Lack of Sleep May Undermine Long-Term Health

Getting a good night’s sleep on a regular basis is very important for one’s future health, partly because of how it affects other lifestyle factors, according to a new study by University of Copenhagen researchers.

“This study shows that sleep affects our ability to maintain a healthy lifestyle, and when sleep deteriorates we are more likely to make unhealthy lifestyle changes,” said researcher Alice Jessie Clark, Ph.D., from the university’s Department of Public Health.

The research was conducted as an international collaboration between established sleep researchers and epidemiologists from Denmark and Finland. More than 35,000 adult Finns participated in at least three consecutive waves of this large, longitudinal cohort study.

The findings show that maintaining a good night’s sleep tends to make it easier to keep a healthy lifestyle. For example, smokers who received adequate sleep at night were more likely to have quit smoking four years later, compared to smokers who either shortened their average sleep duration or experienced an increase in sleep disturbances.

Similar patterns were also found in relation to other negative lifestyle changes, with lack of sleep inflicting a higher risk of uptake of high-risk alcohol consumption (among non-risk consumers), of becoming physically inactive (among the initially physically active), and of becoming overweight or obese.

The researchers established strict criteria to determine which participants were eligible based on information from three successive waves of the study. This allowed ample time for observation between the sudden onset of impaired sleep and later changes in lifestyle among participants who had previously had a stable lifestyle and plenty of sleep.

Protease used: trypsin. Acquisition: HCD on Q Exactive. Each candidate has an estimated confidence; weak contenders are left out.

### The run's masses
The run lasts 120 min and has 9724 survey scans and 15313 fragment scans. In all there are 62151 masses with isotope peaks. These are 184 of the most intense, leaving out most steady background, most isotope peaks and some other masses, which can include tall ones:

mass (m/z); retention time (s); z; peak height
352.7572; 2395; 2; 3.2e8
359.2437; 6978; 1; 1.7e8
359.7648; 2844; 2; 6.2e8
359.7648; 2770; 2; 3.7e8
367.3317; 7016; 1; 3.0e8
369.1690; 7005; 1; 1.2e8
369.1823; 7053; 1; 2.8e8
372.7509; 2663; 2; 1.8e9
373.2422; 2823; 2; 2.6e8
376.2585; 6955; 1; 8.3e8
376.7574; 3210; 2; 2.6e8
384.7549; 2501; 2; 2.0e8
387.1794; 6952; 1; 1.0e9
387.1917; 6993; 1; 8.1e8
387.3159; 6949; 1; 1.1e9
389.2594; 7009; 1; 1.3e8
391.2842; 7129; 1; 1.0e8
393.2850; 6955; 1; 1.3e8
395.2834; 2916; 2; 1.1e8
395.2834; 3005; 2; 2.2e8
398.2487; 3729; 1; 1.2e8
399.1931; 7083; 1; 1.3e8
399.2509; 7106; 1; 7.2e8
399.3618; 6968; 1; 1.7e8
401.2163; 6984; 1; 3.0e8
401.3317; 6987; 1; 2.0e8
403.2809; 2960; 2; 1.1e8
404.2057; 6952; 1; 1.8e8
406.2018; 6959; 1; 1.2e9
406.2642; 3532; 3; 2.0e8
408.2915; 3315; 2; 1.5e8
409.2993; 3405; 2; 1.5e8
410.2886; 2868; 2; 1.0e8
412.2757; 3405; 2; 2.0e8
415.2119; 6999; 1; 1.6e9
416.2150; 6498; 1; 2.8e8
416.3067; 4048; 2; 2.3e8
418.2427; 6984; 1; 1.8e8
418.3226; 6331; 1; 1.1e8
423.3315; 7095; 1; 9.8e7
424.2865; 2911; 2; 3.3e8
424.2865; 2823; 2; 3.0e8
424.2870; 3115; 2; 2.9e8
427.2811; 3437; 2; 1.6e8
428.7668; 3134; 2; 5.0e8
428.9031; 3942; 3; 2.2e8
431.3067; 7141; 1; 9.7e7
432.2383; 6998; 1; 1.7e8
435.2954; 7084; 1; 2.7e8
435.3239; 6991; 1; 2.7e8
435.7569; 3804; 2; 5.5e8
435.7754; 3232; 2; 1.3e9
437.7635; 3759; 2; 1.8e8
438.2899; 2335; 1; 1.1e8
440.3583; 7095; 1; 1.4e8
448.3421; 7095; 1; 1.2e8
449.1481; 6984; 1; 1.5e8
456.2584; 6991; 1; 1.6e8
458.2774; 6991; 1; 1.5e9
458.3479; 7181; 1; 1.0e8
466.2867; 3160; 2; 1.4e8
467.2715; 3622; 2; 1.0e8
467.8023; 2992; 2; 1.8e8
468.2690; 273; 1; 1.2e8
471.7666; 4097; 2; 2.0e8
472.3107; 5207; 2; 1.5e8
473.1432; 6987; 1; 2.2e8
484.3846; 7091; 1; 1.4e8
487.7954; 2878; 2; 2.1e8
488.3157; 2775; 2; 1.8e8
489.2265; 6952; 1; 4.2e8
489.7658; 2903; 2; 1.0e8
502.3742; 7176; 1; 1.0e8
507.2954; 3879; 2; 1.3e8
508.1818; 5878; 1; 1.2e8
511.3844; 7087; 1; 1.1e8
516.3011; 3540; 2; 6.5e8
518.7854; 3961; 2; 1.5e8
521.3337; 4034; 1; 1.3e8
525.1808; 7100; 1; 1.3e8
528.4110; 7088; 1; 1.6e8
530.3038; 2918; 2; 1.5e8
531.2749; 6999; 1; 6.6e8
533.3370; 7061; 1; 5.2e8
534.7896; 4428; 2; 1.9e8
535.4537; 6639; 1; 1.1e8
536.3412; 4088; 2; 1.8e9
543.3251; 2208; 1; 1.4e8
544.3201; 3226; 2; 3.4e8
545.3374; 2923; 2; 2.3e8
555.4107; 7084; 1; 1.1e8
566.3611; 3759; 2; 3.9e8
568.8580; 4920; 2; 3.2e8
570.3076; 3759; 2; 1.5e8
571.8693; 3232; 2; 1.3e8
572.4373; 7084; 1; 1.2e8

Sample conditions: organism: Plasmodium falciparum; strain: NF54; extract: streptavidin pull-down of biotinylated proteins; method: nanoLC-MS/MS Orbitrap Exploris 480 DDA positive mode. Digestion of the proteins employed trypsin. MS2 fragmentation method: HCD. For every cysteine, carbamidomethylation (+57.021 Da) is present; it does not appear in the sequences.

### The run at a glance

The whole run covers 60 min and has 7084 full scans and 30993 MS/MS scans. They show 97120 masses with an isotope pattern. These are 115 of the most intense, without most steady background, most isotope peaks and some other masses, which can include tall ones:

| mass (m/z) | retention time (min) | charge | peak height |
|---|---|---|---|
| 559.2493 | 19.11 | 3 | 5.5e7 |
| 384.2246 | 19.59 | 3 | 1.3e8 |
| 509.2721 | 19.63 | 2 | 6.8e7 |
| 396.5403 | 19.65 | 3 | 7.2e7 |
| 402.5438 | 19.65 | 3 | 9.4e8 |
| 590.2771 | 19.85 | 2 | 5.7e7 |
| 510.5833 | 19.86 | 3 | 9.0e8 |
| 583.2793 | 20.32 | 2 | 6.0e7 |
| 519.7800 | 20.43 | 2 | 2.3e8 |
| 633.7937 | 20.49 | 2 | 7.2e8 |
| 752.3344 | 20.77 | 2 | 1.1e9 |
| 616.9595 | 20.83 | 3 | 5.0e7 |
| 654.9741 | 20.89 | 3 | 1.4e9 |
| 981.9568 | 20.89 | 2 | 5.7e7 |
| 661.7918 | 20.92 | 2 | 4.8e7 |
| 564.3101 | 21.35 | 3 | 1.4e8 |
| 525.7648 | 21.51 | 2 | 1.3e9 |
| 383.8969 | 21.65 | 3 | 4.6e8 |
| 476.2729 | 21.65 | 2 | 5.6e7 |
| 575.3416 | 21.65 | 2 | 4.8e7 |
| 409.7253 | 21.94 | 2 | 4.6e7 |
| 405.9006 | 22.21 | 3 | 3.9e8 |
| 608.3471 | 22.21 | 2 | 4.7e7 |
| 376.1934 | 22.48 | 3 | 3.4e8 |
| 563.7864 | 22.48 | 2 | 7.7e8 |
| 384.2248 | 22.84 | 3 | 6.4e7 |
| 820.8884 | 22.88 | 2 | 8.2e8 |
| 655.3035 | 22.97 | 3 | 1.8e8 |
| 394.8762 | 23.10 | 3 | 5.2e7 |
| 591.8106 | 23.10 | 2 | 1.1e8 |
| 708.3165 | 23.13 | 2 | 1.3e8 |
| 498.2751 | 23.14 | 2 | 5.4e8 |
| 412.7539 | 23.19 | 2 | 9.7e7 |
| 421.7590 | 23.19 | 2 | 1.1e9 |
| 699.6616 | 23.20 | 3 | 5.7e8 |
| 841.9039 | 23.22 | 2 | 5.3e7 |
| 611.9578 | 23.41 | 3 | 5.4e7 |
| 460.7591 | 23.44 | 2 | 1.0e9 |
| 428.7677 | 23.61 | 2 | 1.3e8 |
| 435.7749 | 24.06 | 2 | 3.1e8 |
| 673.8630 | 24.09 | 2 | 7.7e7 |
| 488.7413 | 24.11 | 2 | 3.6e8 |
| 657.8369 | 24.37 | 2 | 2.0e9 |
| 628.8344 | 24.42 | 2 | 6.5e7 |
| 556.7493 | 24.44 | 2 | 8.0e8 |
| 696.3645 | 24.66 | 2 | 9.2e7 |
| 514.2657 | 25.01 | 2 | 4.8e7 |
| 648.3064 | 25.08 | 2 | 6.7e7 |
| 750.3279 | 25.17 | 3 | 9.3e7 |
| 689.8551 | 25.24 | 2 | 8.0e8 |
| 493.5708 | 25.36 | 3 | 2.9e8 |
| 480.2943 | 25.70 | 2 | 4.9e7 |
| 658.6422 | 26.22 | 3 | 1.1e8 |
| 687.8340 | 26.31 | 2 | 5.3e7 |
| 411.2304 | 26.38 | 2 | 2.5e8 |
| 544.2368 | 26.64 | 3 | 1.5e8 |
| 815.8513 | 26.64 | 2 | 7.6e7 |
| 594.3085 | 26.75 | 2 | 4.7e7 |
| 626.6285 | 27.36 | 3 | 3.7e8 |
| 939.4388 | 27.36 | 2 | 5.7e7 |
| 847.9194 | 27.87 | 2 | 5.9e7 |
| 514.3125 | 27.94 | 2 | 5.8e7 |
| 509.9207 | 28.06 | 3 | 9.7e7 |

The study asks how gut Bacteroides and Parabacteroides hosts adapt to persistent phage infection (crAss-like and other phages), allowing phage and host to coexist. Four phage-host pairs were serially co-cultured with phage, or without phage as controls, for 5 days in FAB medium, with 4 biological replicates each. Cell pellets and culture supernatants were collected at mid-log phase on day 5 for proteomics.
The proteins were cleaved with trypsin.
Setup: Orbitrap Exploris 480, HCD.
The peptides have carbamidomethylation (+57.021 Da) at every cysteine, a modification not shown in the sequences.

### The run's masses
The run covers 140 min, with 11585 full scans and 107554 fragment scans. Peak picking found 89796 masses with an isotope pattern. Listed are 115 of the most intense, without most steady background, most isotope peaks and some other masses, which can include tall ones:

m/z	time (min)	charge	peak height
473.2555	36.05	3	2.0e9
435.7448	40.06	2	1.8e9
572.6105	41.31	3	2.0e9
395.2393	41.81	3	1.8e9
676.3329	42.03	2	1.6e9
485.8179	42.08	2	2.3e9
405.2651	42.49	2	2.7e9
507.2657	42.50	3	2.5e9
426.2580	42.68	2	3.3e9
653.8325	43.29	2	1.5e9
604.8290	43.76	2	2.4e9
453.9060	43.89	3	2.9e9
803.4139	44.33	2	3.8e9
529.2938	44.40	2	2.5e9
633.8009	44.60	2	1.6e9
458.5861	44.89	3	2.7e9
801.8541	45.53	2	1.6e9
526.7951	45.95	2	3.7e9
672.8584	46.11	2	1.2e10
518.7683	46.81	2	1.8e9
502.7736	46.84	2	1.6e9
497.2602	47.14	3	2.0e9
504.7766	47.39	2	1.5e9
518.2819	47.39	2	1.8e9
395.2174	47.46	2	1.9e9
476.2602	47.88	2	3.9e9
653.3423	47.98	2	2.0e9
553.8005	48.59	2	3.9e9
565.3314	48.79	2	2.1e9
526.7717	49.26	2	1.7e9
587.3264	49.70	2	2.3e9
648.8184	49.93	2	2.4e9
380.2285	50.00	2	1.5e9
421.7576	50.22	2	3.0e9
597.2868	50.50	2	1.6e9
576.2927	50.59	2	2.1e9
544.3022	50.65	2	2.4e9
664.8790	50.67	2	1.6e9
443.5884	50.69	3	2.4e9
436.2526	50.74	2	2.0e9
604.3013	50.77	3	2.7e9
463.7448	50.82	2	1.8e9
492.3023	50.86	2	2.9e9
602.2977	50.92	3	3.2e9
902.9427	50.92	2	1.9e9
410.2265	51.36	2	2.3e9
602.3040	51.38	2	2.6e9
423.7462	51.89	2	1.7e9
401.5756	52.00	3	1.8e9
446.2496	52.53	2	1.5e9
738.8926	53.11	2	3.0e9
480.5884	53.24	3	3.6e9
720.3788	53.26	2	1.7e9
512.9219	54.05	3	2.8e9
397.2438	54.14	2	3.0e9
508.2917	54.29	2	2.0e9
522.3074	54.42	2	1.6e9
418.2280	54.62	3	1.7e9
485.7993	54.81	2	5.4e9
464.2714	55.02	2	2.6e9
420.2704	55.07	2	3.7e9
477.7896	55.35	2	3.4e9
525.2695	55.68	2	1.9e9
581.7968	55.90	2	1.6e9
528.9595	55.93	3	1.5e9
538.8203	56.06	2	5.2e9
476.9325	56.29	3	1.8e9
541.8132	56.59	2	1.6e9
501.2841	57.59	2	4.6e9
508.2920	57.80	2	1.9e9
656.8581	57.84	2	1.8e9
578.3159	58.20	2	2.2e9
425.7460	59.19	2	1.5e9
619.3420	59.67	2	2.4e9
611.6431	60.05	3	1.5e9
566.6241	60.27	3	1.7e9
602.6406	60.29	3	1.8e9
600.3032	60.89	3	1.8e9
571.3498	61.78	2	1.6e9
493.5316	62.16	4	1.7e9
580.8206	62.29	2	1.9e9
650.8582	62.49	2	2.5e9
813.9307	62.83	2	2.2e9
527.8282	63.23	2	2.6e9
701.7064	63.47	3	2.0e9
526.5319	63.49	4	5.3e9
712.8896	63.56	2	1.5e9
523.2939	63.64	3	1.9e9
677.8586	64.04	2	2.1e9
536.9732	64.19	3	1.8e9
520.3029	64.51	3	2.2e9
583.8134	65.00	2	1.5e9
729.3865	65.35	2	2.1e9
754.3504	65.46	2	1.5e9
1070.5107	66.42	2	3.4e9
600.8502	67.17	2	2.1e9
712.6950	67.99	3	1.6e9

For example, in order to determine the effect of onset of disturbed sleep on risk of becoming physically inactive, the researchers followed the group of physically active undisturbed sleepers for four years (from the first to the second wave).

They then followed the still active participants, some of which now suffered disturbed sleeping patterns, an additional four years (until the third wave) to determine whether the risk of becoming physically inactive differed between persistent normal sleepers and those who had experienced an increase in sleep disturbances.

“Better knowledge of the importance of sleep, not just for biological restitution, but also for making healthy lifestyle decisions, may help people make informed decisions about prioritizing how to spend the night — catching up on work emails, surfing social media or going to bed and ensuring a good night’s sleep,” said Clark.

The research has been published in the International Journal of Epidemiology.

Source: University of Copenhagen, Faculty of Health and Medical Sciences